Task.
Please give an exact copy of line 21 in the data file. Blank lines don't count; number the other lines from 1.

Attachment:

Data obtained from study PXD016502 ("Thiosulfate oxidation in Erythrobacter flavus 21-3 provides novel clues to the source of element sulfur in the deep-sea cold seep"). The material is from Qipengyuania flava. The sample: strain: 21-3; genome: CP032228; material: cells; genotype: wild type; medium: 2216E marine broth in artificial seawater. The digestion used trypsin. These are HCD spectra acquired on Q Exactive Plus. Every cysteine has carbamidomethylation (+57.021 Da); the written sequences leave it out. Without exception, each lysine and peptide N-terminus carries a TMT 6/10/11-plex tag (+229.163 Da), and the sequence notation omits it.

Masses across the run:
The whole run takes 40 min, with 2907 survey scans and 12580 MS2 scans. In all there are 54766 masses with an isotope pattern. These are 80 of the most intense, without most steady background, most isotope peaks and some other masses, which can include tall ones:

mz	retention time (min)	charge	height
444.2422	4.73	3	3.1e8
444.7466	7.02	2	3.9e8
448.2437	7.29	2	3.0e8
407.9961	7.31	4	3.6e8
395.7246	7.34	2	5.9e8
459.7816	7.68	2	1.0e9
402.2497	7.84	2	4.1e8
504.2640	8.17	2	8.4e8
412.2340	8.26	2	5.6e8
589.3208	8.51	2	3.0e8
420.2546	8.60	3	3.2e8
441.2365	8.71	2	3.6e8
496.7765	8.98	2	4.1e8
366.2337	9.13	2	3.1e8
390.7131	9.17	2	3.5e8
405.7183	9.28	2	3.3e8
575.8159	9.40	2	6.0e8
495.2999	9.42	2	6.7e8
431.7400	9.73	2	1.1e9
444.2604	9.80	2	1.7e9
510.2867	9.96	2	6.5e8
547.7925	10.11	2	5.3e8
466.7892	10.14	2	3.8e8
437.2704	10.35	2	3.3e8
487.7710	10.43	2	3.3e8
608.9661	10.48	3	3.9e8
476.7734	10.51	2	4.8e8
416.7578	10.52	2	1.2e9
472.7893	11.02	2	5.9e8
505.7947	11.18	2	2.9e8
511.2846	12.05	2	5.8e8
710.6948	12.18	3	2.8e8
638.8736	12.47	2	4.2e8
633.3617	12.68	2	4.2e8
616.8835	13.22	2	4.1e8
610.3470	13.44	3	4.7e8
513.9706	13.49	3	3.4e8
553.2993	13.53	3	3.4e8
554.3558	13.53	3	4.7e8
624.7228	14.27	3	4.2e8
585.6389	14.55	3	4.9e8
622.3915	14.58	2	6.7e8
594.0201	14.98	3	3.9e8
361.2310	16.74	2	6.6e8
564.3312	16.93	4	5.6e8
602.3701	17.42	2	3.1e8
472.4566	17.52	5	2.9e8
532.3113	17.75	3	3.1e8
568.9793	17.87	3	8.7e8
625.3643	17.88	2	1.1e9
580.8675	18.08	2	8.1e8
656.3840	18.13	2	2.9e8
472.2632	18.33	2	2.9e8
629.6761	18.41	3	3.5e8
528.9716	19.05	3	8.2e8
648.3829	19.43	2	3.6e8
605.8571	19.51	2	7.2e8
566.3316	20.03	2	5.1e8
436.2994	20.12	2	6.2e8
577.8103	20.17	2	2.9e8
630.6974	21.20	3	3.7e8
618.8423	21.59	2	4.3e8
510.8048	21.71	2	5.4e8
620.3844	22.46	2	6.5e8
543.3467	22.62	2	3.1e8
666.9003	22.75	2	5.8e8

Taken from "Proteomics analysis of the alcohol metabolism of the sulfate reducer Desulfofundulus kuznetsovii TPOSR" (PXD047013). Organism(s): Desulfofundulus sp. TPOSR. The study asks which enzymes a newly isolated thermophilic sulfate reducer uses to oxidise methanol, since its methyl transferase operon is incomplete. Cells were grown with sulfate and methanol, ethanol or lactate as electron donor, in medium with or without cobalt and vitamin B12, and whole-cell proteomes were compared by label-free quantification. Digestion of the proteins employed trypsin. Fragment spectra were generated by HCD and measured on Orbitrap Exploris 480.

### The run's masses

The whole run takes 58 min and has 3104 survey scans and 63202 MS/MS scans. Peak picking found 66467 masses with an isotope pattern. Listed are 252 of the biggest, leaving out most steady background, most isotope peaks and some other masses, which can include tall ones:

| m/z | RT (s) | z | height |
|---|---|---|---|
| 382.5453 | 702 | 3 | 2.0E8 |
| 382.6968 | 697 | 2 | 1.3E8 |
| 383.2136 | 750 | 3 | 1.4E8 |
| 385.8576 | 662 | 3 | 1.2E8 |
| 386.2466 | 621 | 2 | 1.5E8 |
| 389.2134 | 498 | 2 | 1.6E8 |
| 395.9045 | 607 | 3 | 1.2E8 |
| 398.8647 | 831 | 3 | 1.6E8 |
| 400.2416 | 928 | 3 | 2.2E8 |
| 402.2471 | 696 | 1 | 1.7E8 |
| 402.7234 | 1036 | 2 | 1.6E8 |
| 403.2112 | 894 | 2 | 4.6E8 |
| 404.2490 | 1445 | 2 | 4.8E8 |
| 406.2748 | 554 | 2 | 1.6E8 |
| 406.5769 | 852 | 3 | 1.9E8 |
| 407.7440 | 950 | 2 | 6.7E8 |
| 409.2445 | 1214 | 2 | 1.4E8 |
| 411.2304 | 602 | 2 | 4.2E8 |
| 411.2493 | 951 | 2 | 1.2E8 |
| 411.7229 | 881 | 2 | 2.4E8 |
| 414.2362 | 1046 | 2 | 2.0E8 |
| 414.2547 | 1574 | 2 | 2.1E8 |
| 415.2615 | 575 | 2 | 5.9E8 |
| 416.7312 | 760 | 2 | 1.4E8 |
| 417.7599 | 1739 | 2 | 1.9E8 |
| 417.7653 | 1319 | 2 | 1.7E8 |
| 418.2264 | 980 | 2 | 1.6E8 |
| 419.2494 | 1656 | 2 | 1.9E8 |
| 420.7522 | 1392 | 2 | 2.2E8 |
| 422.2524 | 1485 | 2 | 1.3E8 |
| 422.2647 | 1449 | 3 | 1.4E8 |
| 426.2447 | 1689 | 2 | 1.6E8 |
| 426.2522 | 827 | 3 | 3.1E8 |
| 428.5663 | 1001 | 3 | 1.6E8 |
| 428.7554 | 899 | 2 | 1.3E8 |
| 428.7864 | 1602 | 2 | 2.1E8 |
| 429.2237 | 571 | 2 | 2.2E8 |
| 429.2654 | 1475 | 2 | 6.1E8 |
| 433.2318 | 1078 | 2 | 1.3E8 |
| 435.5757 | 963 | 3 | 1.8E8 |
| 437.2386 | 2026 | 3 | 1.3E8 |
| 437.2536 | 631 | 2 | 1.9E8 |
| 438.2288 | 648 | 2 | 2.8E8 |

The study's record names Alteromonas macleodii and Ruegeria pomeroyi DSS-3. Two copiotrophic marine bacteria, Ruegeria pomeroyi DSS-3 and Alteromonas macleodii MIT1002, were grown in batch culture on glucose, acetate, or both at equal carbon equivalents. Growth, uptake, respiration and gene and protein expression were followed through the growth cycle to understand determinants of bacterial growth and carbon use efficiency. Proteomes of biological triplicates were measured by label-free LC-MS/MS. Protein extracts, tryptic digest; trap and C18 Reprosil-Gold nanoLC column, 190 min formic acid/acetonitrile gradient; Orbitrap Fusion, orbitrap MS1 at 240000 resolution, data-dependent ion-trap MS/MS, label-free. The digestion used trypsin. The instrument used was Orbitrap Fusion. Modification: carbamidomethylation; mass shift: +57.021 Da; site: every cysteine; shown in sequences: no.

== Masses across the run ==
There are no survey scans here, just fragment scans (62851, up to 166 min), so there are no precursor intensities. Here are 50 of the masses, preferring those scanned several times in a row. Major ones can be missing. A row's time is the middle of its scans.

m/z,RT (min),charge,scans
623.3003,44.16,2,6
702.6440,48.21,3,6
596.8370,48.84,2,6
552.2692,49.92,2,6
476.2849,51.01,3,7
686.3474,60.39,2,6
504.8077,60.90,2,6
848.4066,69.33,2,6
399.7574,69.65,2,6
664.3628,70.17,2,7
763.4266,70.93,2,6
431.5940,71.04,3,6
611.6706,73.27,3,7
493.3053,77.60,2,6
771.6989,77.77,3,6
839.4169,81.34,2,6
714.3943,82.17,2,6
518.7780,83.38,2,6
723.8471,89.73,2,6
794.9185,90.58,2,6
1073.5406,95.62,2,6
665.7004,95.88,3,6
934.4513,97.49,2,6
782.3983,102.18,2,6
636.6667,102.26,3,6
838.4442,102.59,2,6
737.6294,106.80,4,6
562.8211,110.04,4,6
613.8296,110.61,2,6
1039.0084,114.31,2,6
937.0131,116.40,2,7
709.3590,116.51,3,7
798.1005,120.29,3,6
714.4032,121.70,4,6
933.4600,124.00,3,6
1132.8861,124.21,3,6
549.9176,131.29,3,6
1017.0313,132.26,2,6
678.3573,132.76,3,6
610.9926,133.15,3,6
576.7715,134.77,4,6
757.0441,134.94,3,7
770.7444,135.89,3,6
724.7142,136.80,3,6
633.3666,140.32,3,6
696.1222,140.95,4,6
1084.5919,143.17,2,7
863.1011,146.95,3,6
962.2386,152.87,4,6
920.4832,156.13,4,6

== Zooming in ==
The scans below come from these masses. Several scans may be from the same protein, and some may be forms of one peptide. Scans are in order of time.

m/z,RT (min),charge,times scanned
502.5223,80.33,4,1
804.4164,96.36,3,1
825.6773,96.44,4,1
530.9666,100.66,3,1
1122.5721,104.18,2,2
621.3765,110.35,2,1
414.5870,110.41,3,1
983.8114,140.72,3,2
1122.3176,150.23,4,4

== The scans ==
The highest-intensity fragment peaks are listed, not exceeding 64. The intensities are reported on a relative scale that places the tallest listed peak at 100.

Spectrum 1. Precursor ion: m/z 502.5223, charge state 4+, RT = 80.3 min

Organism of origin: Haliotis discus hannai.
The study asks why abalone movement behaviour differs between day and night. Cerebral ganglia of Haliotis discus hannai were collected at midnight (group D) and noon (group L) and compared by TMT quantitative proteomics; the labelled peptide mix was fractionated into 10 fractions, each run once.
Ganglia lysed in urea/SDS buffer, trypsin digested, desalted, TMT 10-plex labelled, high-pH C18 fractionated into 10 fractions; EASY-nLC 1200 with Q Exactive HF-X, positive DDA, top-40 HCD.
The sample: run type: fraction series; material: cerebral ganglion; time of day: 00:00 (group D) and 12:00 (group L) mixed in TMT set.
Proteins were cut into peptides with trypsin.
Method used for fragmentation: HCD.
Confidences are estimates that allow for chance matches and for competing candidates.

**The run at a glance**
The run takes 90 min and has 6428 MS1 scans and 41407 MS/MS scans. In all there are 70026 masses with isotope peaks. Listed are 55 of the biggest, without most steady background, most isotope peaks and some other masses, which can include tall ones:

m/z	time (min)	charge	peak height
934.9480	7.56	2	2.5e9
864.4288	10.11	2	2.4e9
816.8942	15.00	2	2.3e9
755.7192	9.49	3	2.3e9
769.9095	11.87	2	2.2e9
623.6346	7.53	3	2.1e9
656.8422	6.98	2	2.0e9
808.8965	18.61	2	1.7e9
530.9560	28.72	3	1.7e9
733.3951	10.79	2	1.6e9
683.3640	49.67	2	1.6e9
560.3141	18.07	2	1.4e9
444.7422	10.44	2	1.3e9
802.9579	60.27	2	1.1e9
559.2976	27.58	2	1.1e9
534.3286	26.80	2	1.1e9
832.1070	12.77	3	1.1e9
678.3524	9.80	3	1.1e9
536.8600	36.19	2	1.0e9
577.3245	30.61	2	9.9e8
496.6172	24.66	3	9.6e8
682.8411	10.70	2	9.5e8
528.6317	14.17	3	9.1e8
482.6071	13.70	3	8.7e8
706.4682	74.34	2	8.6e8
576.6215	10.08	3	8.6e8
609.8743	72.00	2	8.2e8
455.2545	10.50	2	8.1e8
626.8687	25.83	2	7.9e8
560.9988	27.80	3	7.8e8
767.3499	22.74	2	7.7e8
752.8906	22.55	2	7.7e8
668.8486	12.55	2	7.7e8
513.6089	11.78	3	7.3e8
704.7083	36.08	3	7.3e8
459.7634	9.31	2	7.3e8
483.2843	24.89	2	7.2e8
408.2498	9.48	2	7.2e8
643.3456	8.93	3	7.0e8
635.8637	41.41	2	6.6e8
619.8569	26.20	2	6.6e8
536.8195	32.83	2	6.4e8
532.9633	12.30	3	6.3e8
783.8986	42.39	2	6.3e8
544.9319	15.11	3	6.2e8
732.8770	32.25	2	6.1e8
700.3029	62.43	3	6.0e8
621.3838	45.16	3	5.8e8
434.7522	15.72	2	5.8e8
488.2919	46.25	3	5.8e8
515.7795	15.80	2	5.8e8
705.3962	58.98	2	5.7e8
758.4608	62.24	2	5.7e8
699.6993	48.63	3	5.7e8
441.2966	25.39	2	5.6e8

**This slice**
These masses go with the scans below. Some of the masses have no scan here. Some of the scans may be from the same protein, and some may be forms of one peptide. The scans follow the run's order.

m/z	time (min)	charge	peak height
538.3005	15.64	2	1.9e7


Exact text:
575.8159	9.40	2	6.0e8